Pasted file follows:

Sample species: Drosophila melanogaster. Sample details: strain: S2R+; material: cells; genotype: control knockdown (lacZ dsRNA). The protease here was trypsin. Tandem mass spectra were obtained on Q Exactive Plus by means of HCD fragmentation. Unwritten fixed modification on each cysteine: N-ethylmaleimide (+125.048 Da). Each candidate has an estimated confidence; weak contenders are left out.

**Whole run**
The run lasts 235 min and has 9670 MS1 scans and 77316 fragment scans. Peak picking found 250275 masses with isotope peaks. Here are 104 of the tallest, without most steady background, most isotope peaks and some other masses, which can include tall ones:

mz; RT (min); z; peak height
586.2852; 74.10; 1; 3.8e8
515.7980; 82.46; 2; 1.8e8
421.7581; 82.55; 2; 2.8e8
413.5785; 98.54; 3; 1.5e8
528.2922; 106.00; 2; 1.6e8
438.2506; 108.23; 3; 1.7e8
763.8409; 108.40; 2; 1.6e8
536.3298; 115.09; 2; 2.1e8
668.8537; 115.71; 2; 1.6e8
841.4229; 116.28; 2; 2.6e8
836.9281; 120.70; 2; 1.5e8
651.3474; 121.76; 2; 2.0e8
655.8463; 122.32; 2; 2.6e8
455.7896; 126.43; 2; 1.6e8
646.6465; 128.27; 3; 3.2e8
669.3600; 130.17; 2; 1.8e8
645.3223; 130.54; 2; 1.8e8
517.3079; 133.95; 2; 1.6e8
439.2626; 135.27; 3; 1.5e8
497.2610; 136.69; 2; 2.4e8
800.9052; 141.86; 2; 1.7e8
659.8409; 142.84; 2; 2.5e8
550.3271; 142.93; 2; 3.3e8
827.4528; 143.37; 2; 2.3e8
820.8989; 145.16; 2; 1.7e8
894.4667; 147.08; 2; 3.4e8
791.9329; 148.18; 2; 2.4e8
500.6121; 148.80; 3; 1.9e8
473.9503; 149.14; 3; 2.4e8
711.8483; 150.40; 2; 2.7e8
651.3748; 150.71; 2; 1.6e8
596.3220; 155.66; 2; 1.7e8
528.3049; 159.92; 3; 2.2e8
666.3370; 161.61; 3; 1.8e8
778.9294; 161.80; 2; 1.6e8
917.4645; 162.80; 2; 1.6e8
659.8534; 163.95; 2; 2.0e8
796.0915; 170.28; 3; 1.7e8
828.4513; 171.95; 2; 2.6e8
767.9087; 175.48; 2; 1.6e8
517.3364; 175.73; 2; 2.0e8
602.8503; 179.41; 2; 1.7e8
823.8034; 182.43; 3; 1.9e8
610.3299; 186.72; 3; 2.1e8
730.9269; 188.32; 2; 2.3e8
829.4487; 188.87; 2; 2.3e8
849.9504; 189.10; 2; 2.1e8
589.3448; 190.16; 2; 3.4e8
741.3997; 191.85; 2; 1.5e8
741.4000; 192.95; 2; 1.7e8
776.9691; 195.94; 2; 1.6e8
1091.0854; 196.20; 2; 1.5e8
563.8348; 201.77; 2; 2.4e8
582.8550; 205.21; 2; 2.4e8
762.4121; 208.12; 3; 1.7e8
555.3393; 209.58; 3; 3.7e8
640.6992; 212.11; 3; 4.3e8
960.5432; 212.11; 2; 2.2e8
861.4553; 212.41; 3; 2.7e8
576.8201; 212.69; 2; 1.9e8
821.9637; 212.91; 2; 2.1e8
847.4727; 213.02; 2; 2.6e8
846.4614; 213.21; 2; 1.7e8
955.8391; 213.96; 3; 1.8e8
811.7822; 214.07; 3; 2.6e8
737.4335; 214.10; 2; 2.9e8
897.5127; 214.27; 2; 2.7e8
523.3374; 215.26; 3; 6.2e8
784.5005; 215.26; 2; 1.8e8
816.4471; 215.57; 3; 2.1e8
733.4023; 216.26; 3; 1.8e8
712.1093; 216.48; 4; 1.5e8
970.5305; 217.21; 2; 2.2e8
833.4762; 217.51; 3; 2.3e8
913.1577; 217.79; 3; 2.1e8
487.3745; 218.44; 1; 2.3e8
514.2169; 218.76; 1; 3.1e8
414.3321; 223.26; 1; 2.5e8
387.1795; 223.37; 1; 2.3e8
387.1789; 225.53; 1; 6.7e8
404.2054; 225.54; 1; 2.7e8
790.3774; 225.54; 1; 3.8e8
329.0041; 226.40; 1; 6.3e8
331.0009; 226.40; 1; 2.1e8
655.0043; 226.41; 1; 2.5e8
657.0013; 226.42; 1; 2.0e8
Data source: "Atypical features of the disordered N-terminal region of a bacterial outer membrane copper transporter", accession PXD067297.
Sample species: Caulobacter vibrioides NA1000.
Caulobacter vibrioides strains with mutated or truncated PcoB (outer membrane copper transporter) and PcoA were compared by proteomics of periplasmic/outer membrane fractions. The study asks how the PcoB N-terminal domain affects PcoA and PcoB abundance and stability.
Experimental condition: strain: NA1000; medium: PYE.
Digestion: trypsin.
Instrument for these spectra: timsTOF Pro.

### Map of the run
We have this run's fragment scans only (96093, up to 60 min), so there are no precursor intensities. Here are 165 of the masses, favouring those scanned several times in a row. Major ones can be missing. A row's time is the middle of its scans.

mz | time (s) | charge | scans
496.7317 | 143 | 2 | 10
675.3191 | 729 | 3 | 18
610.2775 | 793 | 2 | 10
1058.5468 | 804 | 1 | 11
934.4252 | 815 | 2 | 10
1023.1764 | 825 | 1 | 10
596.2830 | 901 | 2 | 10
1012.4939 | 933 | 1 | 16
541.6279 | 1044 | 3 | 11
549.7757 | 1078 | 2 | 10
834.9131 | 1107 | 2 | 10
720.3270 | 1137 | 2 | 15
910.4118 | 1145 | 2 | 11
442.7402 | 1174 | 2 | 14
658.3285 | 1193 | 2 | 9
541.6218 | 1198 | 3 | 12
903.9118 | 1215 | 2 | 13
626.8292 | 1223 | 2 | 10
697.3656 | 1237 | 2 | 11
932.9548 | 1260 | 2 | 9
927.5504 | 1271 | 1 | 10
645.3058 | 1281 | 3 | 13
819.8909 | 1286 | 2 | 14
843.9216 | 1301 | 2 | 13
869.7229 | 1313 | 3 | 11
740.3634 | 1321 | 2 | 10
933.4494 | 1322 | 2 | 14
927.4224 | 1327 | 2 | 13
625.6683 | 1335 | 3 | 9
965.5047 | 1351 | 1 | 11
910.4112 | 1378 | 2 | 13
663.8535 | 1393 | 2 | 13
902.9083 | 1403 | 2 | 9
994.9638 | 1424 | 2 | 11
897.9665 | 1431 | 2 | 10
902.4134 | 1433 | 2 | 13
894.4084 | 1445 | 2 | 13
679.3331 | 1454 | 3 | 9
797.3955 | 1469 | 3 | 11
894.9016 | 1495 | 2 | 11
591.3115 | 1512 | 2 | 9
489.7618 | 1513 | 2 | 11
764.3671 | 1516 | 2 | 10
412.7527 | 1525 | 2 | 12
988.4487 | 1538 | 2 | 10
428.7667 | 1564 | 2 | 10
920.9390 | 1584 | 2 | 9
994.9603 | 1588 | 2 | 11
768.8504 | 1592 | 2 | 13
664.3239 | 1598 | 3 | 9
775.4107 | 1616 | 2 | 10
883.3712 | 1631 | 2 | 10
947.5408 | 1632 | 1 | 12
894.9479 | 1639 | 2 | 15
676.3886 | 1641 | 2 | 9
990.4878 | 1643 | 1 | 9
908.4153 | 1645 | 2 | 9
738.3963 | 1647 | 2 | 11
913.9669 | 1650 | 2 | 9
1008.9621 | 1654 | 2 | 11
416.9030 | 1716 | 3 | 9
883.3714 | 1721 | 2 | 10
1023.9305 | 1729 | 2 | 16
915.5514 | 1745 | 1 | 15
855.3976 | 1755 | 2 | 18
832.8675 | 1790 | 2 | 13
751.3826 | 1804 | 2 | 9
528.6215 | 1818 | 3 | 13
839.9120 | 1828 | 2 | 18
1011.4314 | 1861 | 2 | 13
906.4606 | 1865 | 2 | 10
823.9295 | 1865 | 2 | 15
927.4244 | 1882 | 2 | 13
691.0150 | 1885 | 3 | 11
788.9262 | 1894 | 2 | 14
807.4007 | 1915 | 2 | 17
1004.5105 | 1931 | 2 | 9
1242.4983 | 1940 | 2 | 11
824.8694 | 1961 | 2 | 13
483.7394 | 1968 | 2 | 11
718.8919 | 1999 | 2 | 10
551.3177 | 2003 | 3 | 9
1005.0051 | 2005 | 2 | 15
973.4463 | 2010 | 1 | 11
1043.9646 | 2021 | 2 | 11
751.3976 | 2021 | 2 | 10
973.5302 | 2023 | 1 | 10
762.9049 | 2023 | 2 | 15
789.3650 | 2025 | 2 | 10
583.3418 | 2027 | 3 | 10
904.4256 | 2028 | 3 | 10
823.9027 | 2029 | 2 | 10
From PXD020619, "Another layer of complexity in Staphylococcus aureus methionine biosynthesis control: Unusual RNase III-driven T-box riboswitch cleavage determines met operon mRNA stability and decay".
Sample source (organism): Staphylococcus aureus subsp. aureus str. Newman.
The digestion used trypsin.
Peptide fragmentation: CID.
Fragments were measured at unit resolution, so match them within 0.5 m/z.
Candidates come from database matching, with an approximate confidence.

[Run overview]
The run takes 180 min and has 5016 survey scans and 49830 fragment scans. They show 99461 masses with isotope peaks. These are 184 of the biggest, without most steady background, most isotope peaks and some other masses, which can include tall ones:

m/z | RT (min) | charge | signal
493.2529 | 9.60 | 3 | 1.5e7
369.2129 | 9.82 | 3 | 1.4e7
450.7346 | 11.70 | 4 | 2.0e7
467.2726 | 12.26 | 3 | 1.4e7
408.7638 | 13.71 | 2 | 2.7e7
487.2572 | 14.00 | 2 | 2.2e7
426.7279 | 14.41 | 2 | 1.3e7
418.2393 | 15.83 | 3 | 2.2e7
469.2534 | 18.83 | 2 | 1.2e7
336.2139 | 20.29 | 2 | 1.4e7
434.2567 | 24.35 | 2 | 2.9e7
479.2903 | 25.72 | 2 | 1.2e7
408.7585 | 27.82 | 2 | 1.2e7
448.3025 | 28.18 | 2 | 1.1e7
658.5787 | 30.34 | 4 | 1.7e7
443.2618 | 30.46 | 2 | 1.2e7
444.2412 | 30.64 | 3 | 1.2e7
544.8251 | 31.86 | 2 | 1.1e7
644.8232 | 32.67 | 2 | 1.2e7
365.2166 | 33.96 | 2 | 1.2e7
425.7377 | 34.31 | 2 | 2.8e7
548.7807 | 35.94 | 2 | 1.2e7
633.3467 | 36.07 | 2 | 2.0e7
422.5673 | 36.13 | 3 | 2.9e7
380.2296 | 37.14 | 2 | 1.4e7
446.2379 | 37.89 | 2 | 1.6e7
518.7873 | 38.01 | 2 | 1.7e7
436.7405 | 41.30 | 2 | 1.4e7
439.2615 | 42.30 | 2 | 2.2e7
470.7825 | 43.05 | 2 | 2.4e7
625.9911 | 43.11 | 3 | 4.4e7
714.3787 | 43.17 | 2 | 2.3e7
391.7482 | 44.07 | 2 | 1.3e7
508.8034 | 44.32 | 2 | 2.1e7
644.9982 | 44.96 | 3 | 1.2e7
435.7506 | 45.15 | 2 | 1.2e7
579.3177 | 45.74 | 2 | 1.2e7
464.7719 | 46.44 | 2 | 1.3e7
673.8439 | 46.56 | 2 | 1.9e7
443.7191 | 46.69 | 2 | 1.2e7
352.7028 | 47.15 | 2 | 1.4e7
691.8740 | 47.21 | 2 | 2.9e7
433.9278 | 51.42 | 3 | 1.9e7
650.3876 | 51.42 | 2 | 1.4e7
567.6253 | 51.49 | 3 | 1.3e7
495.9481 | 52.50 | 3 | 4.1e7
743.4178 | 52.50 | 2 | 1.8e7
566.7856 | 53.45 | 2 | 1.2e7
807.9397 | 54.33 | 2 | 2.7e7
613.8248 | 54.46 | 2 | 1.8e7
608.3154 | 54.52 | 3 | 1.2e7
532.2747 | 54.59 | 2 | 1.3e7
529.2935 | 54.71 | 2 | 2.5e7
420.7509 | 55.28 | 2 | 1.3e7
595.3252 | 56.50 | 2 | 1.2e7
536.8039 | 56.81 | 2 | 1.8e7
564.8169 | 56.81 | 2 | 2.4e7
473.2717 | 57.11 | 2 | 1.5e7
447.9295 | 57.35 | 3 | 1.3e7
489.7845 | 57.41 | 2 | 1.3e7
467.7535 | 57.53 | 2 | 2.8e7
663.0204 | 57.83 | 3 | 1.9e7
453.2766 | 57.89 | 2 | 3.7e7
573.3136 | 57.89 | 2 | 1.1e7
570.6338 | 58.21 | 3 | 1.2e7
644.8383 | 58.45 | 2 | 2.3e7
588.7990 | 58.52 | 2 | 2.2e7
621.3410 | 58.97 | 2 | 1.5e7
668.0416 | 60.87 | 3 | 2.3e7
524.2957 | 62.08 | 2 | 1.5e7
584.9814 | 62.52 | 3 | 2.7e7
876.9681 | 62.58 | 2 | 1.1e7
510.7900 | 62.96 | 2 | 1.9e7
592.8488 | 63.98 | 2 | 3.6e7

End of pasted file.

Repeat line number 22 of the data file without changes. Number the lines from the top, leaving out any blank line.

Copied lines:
517.3079; 133.95; 2; 1.6e8